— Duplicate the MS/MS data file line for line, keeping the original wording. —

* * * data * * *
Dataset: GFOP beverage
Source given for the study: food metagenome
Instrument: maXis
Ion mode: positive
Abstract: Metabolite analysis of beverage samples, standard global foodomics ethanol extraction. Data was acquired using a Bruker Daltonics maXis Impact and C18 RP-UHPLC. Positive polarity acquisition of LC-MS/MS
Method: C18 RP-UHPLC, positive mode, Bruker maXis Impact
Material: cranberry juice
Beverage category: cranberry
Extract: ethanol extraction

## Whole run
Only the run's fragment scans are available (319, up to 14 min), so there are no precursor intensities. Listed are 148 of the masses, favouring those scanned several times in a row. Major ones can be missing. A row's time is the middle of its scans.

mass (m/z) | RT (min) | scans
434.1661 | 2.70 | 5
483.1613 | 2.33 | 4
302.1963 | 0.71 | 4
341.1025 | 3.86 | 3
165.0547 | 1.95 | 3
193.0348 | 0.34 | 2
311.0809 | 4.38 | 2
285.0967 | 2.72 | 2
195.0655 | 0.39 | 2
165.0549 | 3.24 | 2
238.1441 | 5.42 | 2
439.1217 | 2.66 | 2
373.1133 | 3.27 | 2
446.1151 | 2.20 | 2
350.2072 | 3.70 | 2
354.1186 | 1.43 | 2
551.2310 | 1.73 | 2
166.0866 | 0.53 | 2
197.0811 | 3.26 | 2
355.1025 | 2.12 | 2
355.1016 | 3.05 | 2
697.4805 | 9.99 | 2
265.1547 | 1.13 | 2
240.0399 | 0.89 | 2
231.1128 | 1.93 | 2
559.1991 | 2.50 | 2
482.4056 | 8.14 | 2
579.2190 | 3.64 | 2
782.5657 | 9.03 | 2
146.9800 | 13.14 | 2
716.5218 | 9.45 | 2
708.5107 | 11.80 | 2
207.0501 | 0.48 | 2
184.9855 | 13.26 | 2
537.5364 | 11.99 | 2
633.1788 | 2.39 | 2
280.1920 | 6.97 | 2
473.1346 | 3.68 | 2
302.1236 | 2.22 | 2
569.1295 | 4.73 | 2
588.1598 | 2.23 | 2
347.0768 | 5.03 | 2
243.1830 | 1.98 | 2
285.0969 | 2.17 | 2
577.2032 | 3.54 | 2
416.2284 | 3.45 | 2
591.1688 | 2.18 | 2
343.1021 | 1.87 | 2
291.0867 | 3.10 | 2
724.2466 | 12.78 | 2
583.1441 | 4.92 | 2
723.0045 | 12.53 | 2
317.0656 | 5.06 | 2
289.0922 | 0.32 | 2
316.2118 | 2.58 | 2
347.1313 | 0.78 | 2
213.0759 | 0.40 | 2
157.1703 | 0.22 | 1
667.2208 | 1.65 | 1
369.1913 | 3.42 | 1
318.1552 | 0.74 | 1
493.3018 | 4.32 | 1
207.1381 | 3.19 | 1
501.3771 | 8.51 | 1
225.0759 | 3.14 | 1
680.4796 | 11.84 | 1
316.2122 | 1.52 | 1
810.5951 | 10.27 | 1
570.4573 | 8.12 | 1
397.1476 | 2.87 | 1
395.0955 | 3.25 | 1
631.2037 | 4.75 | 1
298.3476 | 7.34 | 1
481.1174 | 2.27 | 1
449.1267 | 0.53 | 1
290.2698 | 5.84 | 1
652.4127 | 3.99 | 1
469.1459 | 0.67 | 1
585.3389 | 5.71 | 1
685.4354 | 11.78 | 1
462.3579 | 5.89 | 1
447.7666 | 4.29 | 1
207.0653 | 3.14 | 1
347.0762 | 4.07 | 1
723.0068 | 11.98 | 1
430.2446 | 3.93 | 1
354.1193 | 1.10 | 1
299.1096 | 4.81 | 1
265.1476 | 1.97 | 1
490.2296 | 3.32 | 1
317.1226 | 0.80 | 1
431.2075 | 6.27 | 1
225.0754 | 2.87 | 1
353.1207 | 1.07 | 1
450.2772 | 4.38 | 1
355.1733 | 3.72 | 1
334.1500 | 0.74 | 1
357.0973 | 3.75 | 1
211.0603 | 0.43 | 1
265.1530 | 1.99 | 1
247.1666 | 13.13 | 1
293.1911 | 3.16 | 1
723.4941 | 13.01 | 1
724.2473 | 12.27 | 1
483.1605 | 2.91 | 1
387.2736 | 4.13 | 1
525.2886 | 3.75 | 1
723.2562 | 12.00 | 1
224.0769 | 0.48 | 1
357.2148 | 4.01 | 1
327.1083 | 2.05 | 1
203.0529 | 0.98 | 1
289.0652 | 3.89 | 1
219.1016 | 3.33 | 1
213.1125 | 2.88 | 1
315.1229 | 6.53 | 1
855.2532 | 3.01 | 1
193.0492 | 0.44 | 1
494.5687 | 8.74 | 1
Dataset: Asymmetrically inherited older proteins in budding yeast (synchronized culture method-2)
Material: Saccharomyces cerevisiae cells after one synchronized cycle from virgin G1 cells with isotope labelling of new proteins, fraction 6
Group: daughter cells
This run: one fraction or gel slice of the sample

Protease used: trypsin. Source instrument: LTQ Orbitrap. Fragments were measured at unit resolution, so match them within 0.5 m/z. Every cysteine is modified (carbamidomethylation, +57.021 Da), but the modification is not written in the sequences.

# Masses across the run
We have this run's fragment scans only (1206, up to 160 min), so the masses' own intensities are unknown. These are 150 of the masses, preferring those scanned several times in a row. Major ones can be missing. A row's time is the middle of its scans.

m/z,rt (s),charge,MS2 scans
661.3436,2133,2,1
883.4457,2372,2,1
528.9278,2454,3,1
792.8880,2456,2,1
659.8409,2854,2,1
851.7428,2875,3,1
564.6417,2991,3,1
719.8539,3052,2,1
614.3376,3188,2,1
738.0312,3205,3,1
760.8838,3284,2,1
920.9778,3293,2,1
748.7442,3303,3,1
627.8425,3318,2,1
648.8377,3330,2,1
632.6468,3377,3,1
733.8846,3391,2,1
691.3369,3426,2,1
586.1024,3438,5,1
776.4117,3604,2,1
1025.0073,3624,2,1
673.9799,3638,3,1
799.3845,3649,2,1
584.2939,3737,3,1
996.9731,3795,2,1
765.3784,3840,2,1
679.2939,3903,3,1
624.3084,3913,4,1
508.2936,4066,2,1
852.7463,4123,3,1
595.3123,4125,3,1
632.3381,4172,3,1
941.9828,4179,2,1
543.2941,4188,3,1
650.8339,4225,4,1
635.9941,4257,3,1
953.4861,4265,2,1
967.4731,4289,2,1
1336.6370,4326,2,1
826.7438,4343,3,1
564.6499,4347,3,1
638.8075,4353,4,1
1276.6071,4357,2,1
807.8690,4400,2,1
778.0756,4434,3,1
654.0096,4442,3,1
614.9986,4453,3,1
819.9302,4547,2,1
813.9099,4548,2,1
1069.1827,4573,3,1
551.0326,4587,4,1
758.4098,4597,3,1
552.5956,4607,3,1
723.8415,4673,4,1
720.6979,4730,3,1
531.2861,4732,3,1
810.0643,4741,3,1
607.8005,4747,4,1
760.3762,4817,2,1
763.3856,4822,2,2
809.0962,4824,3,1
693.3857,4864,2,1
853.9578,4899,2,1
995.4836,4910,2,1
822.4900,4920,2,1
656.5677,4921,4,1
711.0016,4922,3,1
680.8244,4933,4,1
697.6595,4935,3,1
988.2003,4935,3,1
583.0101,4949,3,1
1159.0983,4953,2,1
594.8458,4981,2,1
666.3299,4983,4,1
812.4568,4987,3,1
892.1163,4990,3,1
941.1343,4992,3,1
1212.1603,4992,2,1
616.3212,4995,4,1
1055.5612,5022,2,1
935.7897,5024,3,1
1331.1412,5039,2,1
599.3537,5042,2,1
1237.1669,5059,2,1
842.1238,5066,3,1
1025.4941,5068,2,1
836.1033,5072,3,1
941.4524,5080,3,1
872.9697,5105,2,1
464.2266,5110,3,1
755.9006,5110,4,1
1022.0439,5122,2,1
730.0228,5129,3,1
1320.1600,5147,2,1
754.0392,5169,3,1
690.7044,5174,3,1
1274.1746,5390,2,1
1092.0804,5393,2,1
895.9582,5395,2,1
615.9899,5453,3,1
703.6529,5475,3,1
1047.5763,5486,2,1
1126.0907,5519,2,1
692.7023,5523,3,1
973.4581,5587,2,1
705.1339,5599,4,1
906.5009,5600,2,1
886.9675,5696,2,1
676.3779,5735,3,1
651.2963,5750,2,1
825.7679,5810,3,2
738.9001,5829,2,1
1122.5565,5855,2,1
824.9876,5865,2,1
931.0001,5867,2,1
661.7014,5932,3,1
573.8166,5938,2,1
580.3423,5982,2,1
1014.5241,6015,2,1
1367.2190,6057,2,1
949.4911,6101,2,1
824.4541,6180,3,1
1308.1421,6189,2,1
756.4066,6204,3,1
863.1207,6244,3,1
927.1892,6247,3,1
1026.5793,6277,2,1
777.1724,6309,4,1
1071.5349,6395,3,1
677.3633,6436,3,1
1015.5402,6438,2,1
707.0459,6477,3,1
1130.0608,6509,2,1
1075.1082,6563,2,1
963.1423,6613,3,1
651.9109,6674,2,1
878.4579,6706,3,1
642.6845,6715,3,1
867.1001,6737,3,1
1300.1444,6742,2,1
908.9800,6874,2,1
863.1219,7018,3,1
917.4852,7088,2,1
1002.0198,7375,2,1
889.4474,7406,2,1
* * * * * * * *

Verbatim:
Dataset: GFOP beverage
Source given for the study: food metagenome
Instrument: maXis
Ion mode: positive
Abstract: Metabolite analysis of beverage samples, standard global foodomics ethanol extraction. Data was acquired using a Bruker Daltonics maXis Impact and C18 RP-UHPLC. Positive polarity acquisition of LC-MS/MS
Method: C18 RP-UHPLC, positive mode, Bruker maXis Impact
Material: cranberry juice
Beverage category: cranberry
Extract: ethanol extraction

## Whole run
Only the run's fragment scans are available (319, up to 14 min), so there are no precursor intensities. Listed are 148 of the masses, favouring those scanned several times in a row. Major ones can be missing. A row's time is the middle of its scans.

mass (m/z) | RT (min) | scans
434.1661 | 2.70 | 5
483.1613 | 2.33 | 4
302.1963 | 0.71 | 4
341.1025 | 3.86 | 3
165.0547 | 1.95 | 3
193.0348 | 0.34 | 2
311.0809 | 4.38 | 2
285.0967 | 2.72 | 2
195.0655 | 0.39 | 2
165.0549 | 3.24 | 2
238.1441 | 5.42 | 2
439.1217 | 2.66 | 2
373.1133 | 3.27 | 2
446.1151 | 2.20 | 2
350.2072 | 3.70 | 2
354.1186 | 1.43 | 2
551.2310 | 1.73 | 2
166.0866 | 0.53 | 2
197.0811 | 3.26 | 2
355.1025 | 2.12 | 2
355.1016 | 3.05 | 2
697.4805 | 9.99 | 2
265.1547 | 1.13 | 2
240.0399 | 0.89 | 2
231.1128 | 1.93 | 2
559.1991 | 2.50 | 2
482.4056 | 8.14 | 2
579.2190 | 3.64 | 2
782.5657 | 9.03 | 2
146.9800 | 13.14 | 2
716.5218 | 9.45 | 2
708.5107 | 11.80 | 2
207.0501 | 0.48 | 2
184.9855 | 13.26 | 2
537.5364 | 11.99 | 2
633.1788 | 2.39 | 2
280.1920 | 6.97 | 2
473.1346 | 3.68 | 2
302.1236 | 2.22 | 2
569.1295 | 4.73 | 2
588.1598 | 2.23 | 2
347.0768 | 5.03 | 2
243.1830 | 1.98 | 2
285.0969 | 2.17 | 2
577.2032 | 3.54 | 2
416.2284 | 3.45 | 2
591.1688 | 2.18 | 2
343.1021 | 1.87 | 2
291.0867 | 3.10 | 2
724.2466 | 12.78 | 2
583.1441 | 4.92 | 2
723.0045 | 12.53 | 2
317.0656 | 5.06 | 2
289.0922 | 0.32 | 2
316.2118 | 2.58 | 2
347.1313 | 0.78 | 2
213.0759 | 0.40 | 2
157.1703 | 0.22 | 1
667.2208 | 1.65 | 1
369.1913 | 3.42 | 1
318.1552 | 0.74 | 1
493.3018 | 4.32 | 1
207.1381 | 3.19 | 1
501.3771 | 8.51 | 1
225.0759 | 3.14 | 1
680.4796 | 11.84 | 1
316.2122 | 1.52 | 1
810.5951 | 10.27 | 1
570.4573 | 8.12 | 1
397.1476 | 2.87 | 1
395.0955 | 3.25 | 1
631.2037 | 4.75 | 1
298.3476 | 7.34 | 1
481.1174 | 2.27 | 1
449.1267 | 0.53 | 1
290.2698 | 5.84 | 1
652.4127 | 3.99 | 1
469.1459 | 0.67 | 1
585.3389 | 5.71 | 1
685.4354 | 11.78 | 1
462.3579 | 5.89 | 1
447.7666 | 4.29 | 1
207.0653 | 3.14 | 1
347.0762 | 4.07 | 1
723.0068 | 11.98 | 1
430.2446 | 3.93 | 1
354.1193 | 1.10 | 1
299.1096 | 4.81 | 1
265.1476 | 1.97 | 1
490.2296 | 3.32 | 1
317.1226 | 0.80 | 1
431.2075 | 6.27 | 1
225.0754 | 2.87 | 1
353.1207 | 1.07 | 1
450.2772 | 4.38 | 1
355.1733 | 3.72 | 1
334.1500 | 0.74 | 1
357.0973 | 3.75 | 1
211.0603 | 0.43 | 1
265.1530 | 1.99 | 1
247.1666 | 13.13 | 1
293.1911 | 3.16 | 1
723.4941 | 13.01 | 1
724.2473 | 12.27 | 1
483.1605 | 2.91 | 1
387.2736 | 4.13 | 1
525.2886 | 3.75 | 1
723.2562 | 12.00 | 1
224.0769 | 0.48 | 1
357.2148 | 4.01 | 1
327.1083 | 2.05 | 1
203.0529 | 0.98 | 1
289.0652 | 3.89 | 1
219.1016 | 3.33 | 1
213.1125 | 2.88 | 1
315.1229 | 6.53 | 1
855.2532 | 3.01 | 1
193.0492 | 0.44 | 1
494.5687 | 8.74 | 1
Dataset: Asymmetrically inherited older proteins in budding yeast (synchronized culture method-2)
Material: Saccharomyces cerevisiae cells after one synchronized cycle from virgin G1 cells with isotope labelling of new proteins, fraction 6
Group: daughter cells
This run: one fraction or gel slice of the sample

Protease used: trypsin. Source instrument: LTQ Orbitrap. Fragments were measured at unit resolution, so match them within 0.5 m/z. Every cysteine is modified (carbamidomethylation, +57.021 Da), but the modification is not written in the sequences.

# Masses across the run
We have this run's fragment scans only (1206, up to 160 min), so the masses' own intensities are unknown. These are 150 of the masses, preferring those scanned several times in a row. Major ones can be missing. A row's time is the middle of its scans.

m/z,rt (s),charge,MS2 scans
661.3436,2133,2,1
883.4457,2372,2,1
528.9278,2454,3,1
792.8880,2456,2,1
659.8409,2854,2,1
851.7428,2875,3,1
564.6417,2991,3,1
719.8539,3052,2,1
614.3376,3188,2,1
738.0312,3205,3,1
760.8838,3284,2,1
920.9778,3293,2,1
748.7442,3303,3,1
627.8425,3318,2,1
648.8377,3330,2,1
632.6468,3377,3,1
733.8846,3391,2,1
691.3369,3426,2,1
586.1024,3438,5,1
776.4117,3604,2,1
1025.0073,3624,2,1
673.9799,3638,3,1
799.3845,3649,2,1
584.2939,3737,3,1
996.9731,3795,2,1
765.3784,3840,2,1
679.2939,3903,3,1
624.3084,3913,4,1
508.2936,4066,2,1
852.7463,4123,3,1
595.3123,4125,3,1
632.3381,4172,3,1
941.9828,4179,2,1
543.2941,4188,3,1
650.8339,4225,4,1
635.9941,4257,3,1
953.4861,4265,2,1
967.4731,4289,2,1
1336.6370,4326,2,1
826.7438,4343,3,1
564.6499,4347,3,1
638.8075,4353,4,1
1276.6071,4357,2,1
807.8690,4400,2,1
778.0756,4434,3,1
654.0096,4442,3,1
614.9986,4453,3,1
819.9302,4547,2,1
813.9099,4548,2,1
1069.1827,4573,3,1
551.0326,4587,4,1
758.4098,4597,3,1
552.5956,4607,3,1
723.8415,4673,4,1
720.6979,4730,3,1
531.2861,4732,3,1
810.0643,4741,3,1
607.8005,4747,4,1
760.3762,4817,2,1
763.3856,4822,2,2
809.0962,4824,3,1
693.3857,4864,2,1
853.9578,4899,2,1
995.4836,4910,2,1
822.4900,4920,2,1
656.5677,4921,4,1
711.0016,4922,3,1
680.8244,4933,4,1
697.6595,4935,3,1
988.2003,4935,3,1
583.0101,4949,3,1
1159.0983,4953,2,1
594.8458,4981,2,1
666.3299,4983,4,1
812.4568,4987,3,1
892.1163,4990,3,1
941.1343,4992,3,1
1212.1603,4992,2,1
616.3212,4995,4,1
1055.5612,5022,2,1
935.7897,5024,3,1
1331.1412,5039,2,1
599.3537,5042,2,1
1237.1669,5059,2,1
842.1238,5066,3,1
1025.4941,5068,2,1
836.1033,5072,3,1
941.4524,5080,3,1
872.9697,5105,2,1
464.2266,5110,3,1
755.9006,5110,4,1
1022.0439,5122,2,1
730.0228,5129,3,1
1320.1600,5147,2,1
754.0392,5169,3,1
690.7044,5174,3,1
1274.1746,5390,2,1
1092.0804,5393,2,1
895.9582,5395,2,1
615.9899,5453,3,1
703.6529,5475,3,1
1047.5763,5486,2,1
1126.0907,5519,2,1
692.7023,5523,3,1
973.4581,5587,2,1
705.1339,5599,4,1
906.5009,5600,2,1
886.9675,5696,2,1
676.3779,5735,3,1
651.2963,5750,2,1
825.7679,5810,3,2
738.9001,5829,2,1
1122.5565,5855,2,1
824.9876,5865,2,1
931.0001,5867,2,1
661.7014,5932,3,1
573.8166,5938,2,1
580.3423,5982,2,1
1014.5241,6015,2,1
1367.2190,6057,2,1
949.4911,6101,2,1
824.4541,6180,3,1
1308.1421,6189,2,1
756.4066,6204,3,1
863.1207,6244,3,1
927.1892,6247,3,1
1026.5793,6277,2,1
777.1724,6309,4,1
1071.5349,6395,3,1
677.3633,6436,3,1
1015.5402,6438,2,1
707.0459,6477,3,1
1130.0608,6509,2,1
1075.1082,6563,2,1
963.1423,6613,3,1
651.9109,6674,2,1
878.4579,6706,3,1
642.6845,6715,3,1
867.1001,6737,3,1
1300.1444,6742,2,1
908.9800,6874,2,1
863.1219,7018,3,1
917.4852,7088,2,1
1002.0198,7375,2,1
889.4474,7406,2,1